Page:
Now, veneration of the Saints.

We honor and venerate the Saints by remembering them and contemplating their examples of living holy lives and martyrdom for the Faith. We also call upon them in prayer as we would from someone here on Earth. However: We do not worship them.


St. Paul is presenting a contrast between justification by faith, and justification by works, and stated that we are justified by faith apart from works. This is what Sola Fide is all about. Take it up with Paul.

I agree with the first half of your statement. I would disagree with the second half because I do not agree with the application that what is practiced would be considered as something other than worship by any first century Jewish believer. Had Mary in her day seen statues of her being prayed to in particular asking for her to redeem us instead of Christ doing the redeeming (see the Prayer for Our Mother of Perpetual Help), she would have been horrified. And to command that I submit to that kind of worship practice without any shred of Biblical support is an issue. Sorry, my friend, there are good reasons for the Reformation and our questioning of this aspect of doctrine. Again, I direct you to the Augsburg Confession which addresses what we believe to be proper veneration of saints.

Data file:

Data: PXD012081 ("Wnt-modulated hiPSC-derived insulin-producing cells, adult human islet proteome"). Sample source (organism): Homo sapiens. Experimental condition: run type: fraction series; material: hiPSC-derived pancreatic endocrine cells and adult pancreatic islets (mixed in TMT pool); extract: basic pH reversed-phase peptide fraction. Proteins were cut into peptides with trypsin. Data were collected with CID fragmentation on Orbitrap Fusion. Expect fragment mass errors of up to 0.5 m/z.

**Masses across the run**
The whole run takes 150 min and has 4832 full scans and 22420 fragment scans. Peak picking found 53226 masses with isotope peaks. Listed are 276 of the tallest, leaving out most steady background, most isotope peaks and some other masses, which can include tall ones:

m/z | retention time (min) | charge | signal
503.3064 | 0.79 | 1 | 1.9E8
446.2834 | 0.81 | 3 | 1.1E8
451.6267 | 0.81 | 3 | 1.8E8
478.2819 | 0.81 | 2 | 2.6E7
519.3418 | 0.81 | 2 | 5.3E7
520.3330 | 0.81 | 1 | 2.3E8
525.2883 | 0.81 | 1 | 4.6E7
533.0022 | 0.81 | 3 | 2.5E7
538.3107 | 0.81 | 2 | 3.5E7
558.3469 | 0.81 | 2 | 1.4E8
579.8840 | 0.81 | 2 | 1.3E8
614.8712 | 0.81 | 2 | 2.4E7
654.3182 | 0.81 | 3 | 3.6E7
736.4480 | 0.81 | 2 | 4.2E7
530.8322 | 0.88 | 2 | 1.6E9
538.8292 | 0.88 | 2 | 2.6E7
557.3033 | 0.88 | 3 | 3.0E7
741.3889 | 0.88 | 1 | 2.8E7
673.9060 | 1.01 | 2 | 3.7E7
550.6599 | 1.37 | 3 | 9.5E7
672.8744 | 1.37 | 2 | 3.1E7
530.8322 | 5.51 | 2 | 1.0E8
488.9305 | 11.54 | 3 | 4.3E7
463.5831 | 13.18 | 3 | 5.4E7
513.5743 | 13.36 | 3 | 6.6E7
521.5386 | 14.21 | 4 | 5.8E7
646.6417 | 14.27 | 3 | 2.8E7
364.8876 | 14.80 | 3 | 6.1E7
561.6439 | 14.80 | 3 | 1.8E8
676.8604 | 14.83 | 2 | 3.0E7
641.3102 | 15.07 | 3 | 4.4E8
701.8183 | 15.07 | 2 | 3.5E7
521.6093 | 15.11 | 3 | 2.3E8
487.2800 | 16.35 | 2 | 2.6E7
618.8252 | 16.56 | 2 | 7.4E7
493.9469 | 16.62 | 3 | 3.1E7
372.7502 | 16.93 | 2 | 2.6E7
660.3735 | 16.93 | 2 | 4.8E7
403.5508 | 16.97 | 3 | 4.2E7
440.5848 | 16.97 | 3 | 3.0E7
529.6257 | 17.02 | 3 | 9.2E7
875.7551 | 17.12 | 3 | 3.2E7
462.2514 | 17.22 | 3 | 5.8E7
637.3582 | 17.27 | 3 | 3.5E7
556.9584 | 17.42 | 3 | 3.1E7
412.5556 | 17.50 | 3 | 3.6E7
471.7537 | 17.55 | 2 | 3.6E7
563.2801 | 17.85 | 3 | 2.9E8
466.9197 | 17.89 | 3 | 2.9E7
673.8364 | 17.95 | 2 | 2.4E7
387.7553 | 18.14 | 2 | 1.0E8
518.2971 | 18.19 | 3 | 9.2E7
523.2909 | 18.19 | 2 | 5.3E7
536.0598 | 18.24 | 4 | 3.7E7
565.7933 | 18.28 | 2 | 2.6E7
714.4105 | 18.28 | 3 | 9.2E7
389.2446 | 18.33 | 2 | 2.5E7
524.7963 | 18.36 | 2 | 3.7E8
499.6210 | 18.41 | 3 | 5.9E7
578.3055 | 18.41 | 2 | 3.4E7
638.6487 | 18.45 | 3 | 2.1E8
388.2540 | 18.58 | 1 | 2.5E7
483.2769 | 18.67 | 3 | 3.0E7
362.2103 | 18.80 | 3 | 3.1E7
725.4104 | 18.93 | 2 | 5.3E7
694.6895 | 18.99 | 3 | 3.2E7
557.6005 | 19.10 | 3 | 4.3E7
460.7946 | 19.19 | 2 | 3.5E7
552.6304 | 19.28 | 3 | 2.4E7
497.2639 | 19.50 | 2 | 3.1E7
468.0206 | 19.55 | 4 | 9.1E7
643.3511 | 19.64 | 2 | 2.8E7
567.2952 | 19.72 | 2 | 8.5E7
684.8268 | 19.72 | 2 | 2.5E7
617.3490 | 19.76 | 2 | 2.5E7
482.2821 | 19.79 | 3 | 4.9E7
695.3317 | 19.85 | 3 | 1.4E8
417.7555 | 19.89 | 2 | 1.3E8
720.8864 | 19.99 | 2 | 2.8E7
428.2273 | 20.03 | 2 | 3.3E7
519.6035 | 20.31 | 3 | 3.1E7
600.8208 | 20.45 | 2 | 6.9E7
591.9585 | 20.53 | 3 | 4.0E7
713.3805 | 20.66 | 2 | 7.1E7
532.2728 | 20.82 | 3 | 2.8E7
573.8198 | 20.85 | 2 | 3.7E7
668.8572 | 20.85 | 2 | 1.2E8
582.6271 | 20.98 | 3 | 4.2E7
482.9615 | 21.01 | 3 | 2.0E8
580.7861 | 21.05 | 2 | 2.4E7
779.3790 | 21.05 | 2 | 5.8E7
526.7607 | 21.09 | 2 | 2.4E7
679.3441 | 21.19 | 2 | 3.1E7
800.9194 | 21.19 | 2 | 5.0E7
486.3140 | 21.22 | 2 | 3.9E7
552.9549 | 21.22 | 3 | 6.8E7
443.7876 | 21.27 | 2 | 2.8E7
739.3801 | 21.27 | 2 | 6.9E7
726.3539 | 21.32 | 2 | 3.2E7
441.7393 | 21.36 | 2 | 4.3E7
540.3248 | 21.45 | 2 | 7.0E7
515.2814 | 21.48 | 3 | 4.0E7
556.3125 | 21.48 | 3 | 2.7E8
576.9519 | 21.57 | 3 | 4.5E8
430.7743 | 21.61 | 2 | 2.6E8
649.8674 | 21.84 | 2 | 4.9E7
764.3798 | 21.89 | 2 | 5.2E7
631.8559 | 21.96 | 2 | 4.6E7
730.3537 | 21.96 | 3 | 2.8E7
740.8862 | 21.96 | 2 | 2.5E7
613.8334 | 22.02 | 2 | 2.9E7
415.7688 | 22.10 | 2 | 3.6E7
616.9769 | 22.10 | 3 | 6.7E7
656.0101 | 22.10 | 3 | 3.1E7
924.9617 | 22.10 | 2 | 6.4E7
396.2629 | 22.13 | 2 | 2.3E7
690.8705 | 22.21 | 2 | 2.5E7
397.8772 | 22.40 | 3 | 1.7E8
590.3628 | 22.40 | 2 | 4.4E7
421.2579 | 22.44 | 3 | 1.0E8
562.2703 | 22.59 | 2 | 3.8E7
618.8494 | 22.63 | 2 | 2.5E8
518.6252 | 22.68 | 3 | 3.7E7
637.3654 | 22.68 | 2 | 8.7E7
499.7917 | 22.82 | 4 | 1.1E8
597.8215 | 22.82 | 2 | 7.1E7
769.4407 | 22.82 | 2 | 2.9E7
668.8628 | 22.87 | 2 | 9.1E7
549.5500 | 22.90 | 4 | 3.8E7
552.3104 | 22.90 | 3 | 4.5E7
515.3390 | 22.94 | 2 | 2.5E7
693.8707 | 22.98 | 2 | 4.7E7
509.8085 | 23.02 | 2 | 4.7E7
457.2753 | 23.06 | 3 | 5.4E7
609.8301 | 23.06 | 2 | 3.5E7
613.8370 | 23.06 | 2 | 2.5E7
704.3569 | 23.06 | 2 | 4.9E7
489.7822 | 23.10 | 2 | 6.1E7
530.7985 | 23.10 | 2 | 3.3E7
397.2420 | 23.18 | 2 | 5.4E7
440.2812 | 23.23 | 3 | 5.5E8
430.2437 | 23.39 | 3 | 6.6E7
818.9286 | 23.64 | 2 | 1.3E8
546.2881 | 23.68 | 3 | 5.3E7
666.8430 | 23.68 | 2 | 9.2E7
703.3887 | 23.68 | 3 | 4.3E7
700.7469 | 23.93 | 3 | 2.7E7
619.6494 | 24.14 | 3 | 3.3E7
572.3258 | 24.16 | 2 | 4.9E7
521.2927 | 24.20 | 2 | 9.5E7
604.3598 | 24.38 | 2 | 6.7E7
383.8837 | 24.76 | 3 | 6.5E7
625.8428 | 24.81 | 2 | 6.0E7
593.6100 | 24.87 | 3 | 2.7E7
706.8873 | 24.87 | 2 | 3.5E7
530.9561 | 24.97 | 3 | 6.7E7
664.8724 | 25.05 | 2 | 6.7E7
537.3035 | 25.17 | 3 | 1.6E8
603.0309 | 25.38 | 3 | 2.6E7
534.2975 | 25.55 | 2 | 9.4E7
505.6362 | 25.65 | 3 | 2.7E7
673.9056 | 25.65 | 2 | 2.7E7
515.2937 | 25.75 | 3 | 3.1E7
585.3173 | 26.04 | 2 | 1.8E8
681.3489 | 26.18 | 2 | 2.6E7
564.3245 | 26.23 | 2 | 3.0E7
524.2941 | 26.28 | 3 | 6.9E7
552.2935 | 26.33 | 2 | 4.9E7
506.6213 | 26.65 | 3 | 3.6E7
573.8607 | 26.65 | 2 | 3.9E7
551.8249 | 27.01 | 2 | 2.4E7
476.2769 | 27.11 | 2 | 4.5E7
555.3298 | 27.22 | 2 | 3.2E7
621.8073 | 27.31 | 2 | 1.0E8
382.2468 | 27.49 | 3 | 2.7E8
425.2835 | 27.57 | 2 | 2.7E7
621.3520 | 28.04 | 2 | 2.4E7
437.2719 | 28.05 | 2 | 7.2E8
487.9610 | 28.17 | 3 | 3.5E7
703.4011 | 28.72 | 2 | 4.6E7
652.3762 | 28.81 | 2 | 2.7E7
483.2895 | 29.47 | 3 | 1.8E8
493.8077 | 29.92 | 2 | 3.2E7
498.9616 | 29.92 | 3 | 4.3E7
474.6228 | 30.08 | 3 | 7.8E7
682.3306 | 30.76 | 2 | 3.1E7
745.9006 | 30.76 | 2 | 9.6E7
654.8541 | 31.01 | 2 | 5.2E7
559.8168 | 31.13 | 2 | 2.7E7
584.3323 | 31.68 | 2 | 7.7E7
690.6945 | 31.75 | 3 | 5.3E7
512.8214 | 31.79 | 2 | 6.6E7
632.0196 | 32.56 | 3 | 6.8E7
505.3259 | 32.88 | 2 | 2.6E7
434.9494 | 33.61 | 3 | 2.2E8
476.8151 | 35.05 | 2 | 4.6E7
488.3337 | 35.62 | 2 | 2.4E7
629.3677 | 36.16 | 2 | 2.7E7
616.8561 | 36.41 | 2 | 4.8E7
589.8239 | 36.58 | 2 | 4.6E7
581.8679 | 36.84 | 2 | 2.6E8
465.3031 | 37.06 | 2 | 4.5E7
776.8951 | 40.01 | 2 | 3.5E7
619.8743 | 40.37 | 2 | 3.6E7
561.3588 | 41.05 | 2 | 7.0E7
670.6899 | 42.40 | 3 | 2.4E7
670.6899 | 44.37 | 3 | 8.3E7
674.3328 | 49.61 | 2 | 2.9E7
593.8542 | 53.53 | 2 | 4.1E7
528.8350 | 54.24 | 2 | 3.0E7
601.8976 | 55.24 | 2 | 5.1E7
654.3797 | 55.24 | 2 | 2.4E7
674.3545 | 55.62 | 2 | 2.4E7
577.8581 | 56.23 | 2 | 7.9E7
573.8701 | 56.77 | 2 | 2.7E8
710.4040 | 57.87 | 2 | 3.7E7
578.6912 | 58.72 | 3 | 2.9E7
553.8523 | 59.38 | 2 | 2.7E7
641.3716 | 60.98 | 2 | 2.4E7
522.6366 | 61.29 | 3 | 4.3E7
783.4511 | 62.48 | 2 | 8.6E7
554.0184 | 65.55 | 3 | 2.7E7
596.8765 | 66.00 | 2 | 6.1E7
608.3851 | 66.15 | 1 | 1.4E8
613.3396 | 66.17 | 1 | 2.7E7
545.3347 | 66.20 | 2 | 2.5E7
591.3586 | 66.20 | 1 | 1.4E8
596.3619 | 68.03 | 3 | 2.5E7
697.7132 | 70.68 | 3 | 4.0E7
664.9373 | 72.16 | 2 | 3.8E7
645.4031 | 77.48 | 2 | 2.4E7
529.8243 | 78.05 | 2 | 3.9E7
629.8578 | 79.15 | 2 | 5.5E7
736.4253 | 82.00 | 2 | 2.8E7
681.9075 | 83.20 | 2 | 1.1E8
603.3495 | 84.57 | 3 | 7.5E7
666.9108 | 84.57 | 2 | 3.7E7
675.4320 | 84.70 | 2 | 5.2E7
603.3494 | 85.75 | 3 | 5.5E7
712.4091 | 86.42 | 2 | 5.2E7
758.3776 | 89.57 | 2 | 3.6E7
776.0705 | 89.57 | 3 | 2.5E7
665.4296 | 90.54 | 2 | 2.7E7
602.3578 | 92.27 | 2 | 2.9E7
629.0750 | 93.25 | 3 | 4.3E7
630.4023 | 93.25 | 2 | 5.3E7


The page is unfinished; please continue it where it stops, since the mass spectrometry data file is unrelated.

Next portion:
Yes, Saint Paul was teaching a contrast. But, you missed my point. If Saint Paul taught sola fide; he’d have said alone. So: Sola fide falls apart.


You keep stating that Paul taught that we are “justified by faith apart from works.”

Care to finish the sentence you’re quoting but not putting in quotation marks? Because Paul’s sentence doesn’t end there.


No, I get your point, it just makes no sense. You are playing semantic games. St. Paul said we are justified by faith apart from works. Sola fide teaches that we are justified by faith, not by works. We are upholding the same contrast that St. Paul made in Romans. Thank you for conceding to my original explanation about Romans though.


Right, and if you scroll up and read our conversation, you would see that this point was already addressed two or three times.


No, I get your point. It doesn’t make sense. As for your analysis of Romans: it is you that are playing semantics games.

Saint Paul sets aside works without throwing it away as Luther does. In order to show his contrast.


Never satisfactorily. And repeatedly using the phrase while truncating the end of it, an end that is heavily involved the Catholic interpretation of it, is deceptive. It’s not like it would take a huge effort to append “of the law.”


I am sure if you are trying to turn Romans into a doctrinal piece about works righteousness, no “satisfactory” answer may be given. Nonetheless, my answer thoroughly addressed your objection.


What, in your interpretation, is the Catholic view on the role of works in justification? Try to give their position as charitably as you can.


It does not, Hodos. Your position is untenable.